USS Suwanee (ID-1320)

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USS Suwanee (ID-1320).jpg
USS Suwanee in 1919.
Career (United States) 100x35px
Name: USS Suwanee
Namesake: An alternative spelling for the Suwannee River in Georgia and Florida (previous name retained)
Builder: Bremer-Vulkan Works, Vegesack, Germany
Completed: 1913
Acquired: 11 April 1919
Commissioned: 11 April 1919
Decommissioned: 4 October 1919
Fate: Transferred to United States Shipping Board 4 October 1919
Returned to commercial service
Notes: In commercial service as German cargo ship SS Mark from 1913-1917 and as American cargo ship SS Suwanee from 1917-1919; renamed SS Poznan sometime after 1919 return to commercial service
General characteristics
Type: Transport
Tonnage: 6,579 gross tons
Displacement: 16,240 tons
Length: 491 ft 2 in (149.71 m)
Beam: 59 ft 1 in (18.01 m)
Draft: 26 ft (7.9 m) (mean)
Propulsion: Steam engine
Speed: 12.9 knots

USS Suwanee (ID-1320) was a United States Navy transport in commission in 1919. She was the second ship to carry her name.

Construction and Service History

Suwanee was built as the German cargo ship SS Mark in 1913 at Vegesack, Germany, by Bremer-Vulkan Works for the North German Lloyd Line. She was the fifth freighter of the Rheinland-Class built fot the Australian Freight Line via the Cape. When World War I began in August 1914, Mark was in Japan and left Kobe with 4.000 t of coal for the Squadron of Admiral Spee. Supplying the ships of the Imperial Navy at Pagan Island, she at last serve for some days the auxiliary cruisers SMS Prinz Eitel Friedrich and Cormoran. On 7 October 1914 she took refuge at Manila on Luzon in the Philippine Islands, then a neutral territory of the United States, to avoid capture or destruction by Allied naval forces. She was still there when the United States entered the war on the side of the Allies in April 1917. The United States Government seized her and placed her under the control of the United States Shipping Board. Renamed SS Suwanee, she served as an American civilian cargo ship through the end of World War I on 11 November 1918 and into early 1919.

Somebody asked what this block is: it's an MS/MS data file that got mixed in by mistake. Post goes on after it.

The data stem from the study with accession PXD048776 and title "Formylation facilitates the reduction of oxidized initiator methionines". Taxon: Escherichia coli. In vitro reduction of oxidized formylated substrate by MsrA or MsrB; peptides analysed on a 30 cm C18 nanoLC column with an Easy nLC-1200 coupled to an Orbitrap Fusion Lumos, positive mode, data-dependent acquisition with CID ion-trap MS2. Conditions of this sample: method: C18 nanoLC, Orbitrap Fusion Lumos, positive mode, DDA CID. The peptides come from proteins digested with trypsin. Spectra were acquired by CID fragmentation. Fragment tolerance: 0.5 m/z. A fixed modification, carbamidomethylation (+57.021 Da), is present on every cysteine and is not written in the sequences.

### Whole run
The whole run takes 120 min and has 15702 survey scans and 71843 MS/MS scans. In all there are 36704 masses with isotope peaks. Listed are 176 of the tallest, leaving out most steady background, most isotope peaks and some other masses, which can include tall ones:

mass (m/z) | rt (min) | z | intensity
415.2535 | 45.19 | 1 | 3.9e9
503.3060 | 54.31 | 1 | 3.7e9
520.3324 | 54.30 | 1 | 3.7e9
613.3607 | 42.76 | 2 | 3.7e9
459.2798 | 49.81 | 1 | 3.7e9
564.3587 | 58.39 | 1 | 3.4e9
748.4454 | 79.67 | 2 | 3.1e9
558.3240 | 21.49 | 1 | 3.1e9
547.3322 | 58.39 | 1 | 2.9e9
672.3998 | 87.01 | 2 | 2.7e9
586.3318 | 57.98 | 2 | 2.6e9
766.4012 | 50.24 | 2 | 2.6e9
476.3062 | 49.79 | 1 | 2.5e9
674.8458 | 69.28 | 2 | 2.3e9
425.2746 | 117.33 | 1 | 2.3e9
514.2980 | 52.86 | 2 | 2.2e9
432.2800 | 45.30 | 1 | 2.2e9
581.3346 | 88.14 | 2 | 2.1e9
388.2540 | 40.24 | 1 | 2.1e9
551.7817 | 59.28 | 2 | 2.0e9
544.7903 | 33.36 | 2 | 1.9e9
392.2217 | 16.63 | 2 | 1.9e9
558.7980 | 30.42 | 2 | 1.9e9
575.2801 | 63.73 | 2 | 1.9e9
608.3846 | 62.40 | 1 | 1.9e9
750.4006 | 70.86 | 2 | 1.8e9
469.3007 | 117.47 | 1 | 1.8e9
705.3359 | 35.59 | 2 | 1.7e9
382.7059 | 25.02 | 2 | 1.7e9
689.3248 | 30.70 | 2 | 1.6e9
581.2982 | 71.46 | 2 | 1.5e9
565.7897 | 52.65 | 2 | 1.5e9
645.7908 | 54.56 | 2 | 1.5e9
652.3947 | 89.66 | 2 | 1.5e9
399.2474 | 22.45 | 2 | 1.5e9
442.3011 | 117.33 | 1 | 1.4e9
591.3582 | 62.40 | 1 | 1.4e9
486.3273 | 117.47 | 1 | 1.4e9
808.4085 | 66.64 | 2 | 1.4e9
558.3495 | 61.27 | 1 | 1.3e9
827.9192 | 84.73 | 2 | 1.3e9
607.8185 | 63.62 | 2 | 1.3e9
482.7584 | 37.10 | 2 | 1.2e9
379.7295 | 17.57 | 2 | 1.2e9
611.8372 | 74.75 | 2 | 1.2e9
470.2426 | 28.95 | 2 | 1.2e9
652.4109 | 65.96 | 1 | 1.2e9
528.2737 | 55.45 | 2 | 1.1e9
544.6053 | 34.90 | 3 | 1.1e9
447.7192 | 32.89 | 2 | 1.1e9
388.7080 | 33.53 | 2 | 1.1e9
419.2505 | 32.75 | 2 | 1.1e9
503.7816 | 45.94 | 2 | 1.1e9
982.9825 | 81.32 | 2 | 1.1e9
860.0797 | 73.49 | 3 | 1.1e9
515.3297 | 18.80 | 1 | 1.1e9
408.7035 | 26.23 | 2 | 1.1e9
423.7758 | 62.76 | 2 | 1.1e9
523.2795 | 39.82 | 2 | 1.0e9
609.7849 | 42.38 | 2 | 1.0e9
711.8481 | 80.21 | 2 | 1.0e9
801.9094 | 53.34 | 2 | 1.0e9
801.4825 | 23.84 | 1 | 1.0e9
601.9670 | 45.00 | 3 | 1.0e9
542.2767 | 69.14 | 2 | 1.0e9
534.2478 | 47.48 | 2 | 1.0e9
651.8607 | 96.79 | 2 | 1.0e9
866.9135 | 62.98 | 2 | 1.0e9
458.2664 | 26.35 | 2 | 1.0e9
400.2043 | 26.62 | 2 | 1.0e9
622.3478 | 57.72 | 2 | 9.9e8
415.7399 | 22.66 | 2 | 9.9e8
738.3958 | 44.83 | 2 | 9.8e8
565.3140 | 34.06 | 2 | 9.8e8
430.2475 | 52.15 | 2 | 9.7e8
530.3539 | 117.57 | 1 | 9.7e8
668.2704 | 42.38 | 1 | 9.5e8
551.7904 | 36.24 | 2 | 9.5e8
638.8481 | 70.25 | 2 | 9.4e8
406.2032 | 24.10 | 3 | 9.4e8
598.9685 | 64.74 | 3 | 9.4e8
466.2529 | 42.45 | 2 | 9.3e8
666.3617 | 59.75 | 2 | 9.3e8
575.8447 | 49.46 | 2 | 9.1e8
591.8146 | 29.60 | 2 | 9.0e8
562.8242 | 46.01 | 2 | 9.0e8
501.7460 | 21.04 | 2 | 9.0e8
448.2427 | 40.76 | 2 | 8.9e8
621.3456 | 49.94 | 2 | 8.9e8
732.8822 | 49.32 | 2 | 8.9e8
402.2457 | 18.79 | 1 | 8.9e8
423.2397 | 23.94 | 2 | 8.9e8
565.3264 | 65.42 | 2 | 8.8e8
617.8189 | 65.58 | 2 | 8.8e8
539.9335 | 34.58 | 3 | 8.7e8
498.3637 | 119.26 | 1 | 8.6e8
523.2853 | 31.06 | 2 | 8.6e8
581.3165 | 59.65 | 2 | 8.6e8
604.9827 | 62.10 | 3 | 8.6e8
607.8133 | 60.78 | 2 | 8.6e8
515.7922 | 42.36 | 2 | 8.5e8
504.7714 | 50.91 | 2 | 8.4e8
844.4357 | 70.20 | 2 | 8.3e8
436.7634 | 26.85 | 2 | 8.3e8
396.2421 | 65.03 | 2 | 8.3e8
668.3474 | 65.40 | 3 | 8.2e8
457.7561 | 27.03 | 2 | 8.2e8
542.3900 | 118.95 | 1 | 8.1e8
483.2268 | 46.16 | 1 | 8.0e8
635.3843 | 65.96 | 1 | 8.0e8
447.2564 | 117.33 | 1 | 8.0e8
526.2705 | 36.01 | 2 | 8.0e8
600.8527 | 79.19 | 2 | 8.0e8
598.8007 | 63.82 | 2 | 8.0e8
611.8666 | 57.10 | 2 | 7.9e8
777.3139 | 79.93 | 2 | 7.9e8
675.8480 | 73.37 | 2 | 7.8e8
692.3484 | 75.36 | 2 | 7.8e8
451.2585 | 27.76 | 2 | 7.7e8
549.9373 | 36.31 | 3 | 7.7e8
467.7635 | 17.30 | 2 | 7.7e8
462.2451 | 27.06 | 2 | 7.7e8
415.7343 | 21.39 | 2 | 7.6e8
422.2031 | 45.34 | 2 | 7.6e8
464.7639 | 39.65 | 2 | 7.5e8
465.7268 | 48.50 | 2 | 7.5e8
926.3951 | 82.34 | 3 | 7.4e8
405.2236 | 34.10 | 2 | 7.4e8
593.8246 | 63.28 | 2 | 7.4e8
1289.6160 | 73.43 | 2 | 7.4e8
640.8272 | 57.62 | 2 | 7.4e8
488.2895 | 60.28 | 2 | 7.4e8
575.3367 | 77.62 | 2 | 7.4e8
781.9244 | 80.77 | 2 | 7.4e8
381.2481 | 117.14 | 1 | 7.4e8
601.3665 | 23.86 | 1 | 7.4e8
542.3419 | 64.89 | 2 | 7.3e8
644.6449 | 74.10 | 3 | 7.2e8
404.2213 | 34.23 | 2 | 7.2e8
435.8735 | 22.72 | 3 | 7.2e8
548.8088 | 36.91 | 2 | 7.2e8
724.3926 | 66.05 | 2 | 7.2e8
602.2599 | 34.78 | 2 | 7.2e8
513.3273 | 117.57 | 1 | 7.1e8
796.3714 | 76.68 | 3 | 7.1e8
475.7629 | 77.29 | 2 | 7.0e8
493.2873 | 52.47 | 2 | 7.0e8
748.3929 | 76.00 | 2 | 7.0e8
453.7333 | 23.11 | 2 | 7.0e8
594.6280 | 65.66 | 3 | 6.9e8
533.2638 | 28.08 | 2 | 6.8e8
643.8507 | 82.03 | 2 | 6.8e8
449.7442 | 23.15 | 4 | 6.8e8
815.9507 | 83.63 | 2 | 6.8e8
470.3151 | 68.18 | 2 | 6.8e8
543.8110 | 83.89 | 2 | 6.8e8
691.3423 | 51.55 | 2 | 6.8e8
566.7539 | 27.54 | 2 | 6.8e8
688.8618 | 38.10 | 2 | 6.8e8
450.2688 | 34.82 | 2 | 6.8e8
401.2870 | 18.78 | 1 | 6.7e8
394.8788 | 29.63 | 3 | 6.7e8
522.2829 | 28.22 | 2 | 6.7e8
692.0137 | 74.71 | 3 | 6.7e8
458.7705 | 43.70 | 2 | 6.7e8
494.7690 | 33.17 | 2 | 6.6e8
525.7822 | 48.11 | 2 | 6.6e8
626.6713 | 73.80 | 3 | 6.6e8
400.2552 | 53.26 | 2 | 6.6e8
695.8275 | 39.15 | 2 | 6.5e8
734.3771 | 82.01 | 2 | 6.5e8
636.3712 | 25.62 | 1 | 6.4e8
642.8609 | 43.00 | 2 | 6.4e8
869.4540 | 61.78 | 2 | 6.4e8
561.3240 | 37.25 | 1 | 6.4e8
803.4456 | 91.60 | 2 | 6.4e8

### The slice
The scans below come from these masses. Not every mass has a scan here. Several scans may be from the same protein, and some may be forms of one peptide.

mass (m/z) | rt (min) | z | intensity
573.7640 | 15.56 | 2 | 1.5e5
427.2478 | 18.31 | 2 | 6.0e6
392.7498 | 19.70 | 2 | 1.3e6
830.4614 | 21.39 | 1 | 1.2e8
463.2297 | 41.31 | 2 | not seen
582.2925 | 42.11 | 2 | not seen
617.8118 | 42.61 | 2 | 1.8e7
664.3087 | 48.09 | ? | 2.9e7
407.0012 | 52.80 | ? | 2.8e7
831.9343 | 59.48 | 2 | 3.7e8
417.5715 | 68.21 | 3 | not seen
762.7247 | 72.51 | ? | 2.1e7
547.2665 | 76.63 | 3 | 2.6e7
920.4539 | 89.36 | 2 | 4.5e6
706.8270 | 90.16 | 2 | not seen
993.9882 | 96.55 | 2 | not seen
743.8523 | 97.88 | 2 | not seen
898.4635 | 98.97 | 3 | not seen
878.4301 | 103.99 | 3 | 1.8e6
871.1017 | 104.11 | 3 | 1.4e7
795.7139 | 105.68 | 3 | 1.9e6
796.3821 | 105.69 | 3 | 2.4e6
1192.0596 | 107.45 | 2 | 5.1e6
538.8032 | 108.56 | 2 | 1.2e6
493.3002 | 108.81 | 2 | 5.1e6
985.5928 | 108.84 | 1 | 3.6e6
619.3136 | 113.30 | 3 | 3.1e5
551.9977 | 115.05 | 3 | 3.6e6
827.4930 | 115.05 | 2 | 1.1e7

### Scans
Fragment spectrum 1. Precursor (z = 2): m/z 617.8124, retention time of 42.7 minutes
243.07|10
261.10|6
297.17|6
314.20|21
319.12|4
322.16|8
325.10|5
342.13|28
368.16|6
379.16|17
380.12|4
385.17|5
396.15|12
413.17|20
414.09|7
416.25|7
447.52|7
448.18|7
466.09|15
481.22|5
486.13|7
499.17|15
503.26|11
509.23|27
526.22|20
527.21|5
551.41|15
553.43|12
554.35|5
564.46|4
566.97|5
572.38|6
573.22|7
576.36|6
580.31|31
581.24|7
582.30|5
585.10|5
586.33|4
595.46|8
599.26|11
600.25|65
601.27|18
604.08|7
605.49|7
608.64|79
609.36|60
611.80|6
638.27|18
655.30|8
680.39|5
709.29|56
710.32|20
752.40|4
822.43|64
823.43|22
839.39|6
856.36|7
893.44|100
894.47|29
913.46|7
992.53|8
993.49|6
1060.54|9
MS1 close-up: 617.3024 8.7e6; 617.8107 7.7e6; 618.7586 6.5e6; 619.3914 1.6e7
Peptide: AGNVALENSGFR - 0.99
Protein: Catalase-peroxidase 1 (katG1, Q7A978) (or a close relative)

USS Suwanee arrives in the southern United States, possibly at Charleston, South Carolina, in 1919 with her deck crowded with servicemen returning from Europe after World War I.

The U.S. Navy acquired Suwanee on 11 April 1919 for post-war use as a troop transport. She was assigned the naval registry Identification Number (Id. No.) 1320 and commissioned the same day[1] as USS Suwanee with Lieutenant Commander John A. Chambers (USNR) in command.

Assigned to the Transport Force, Newport News Division, Suwanee made at least one Atlantic crossing to carry American servicemen home to the United States after their World War I service in Europe .

Suwanee was decommissioned on 4 October 1919 and returned to the Shipping Board the same day for disposal. Once again SS Suwanee, she returned to commercial service. Her named later was changed to SS Poznan of the Polish American Navigation and 1922 to Paul Luckenbach when R. Luckenbach Steamship bought her. 1942 she was sunk in the Indic by a japanese submarine.


  1. Per the ship's Dictionary of American Naval Fighting Ships (at and NavSource Online (at entries, the ship was commissioned on 11 April 1919, although her U.S. Naval Historical Center Online Library of Selected Images entry (at claims she may not have been commissioned until later in April 1919 or even sometime in May 1919. The difference may arise from confusion over whether she was commissioned on the day of her acquisition or after her conversion from a cargo ship to a troop transport, which peresumably took until later in April or sometime in May.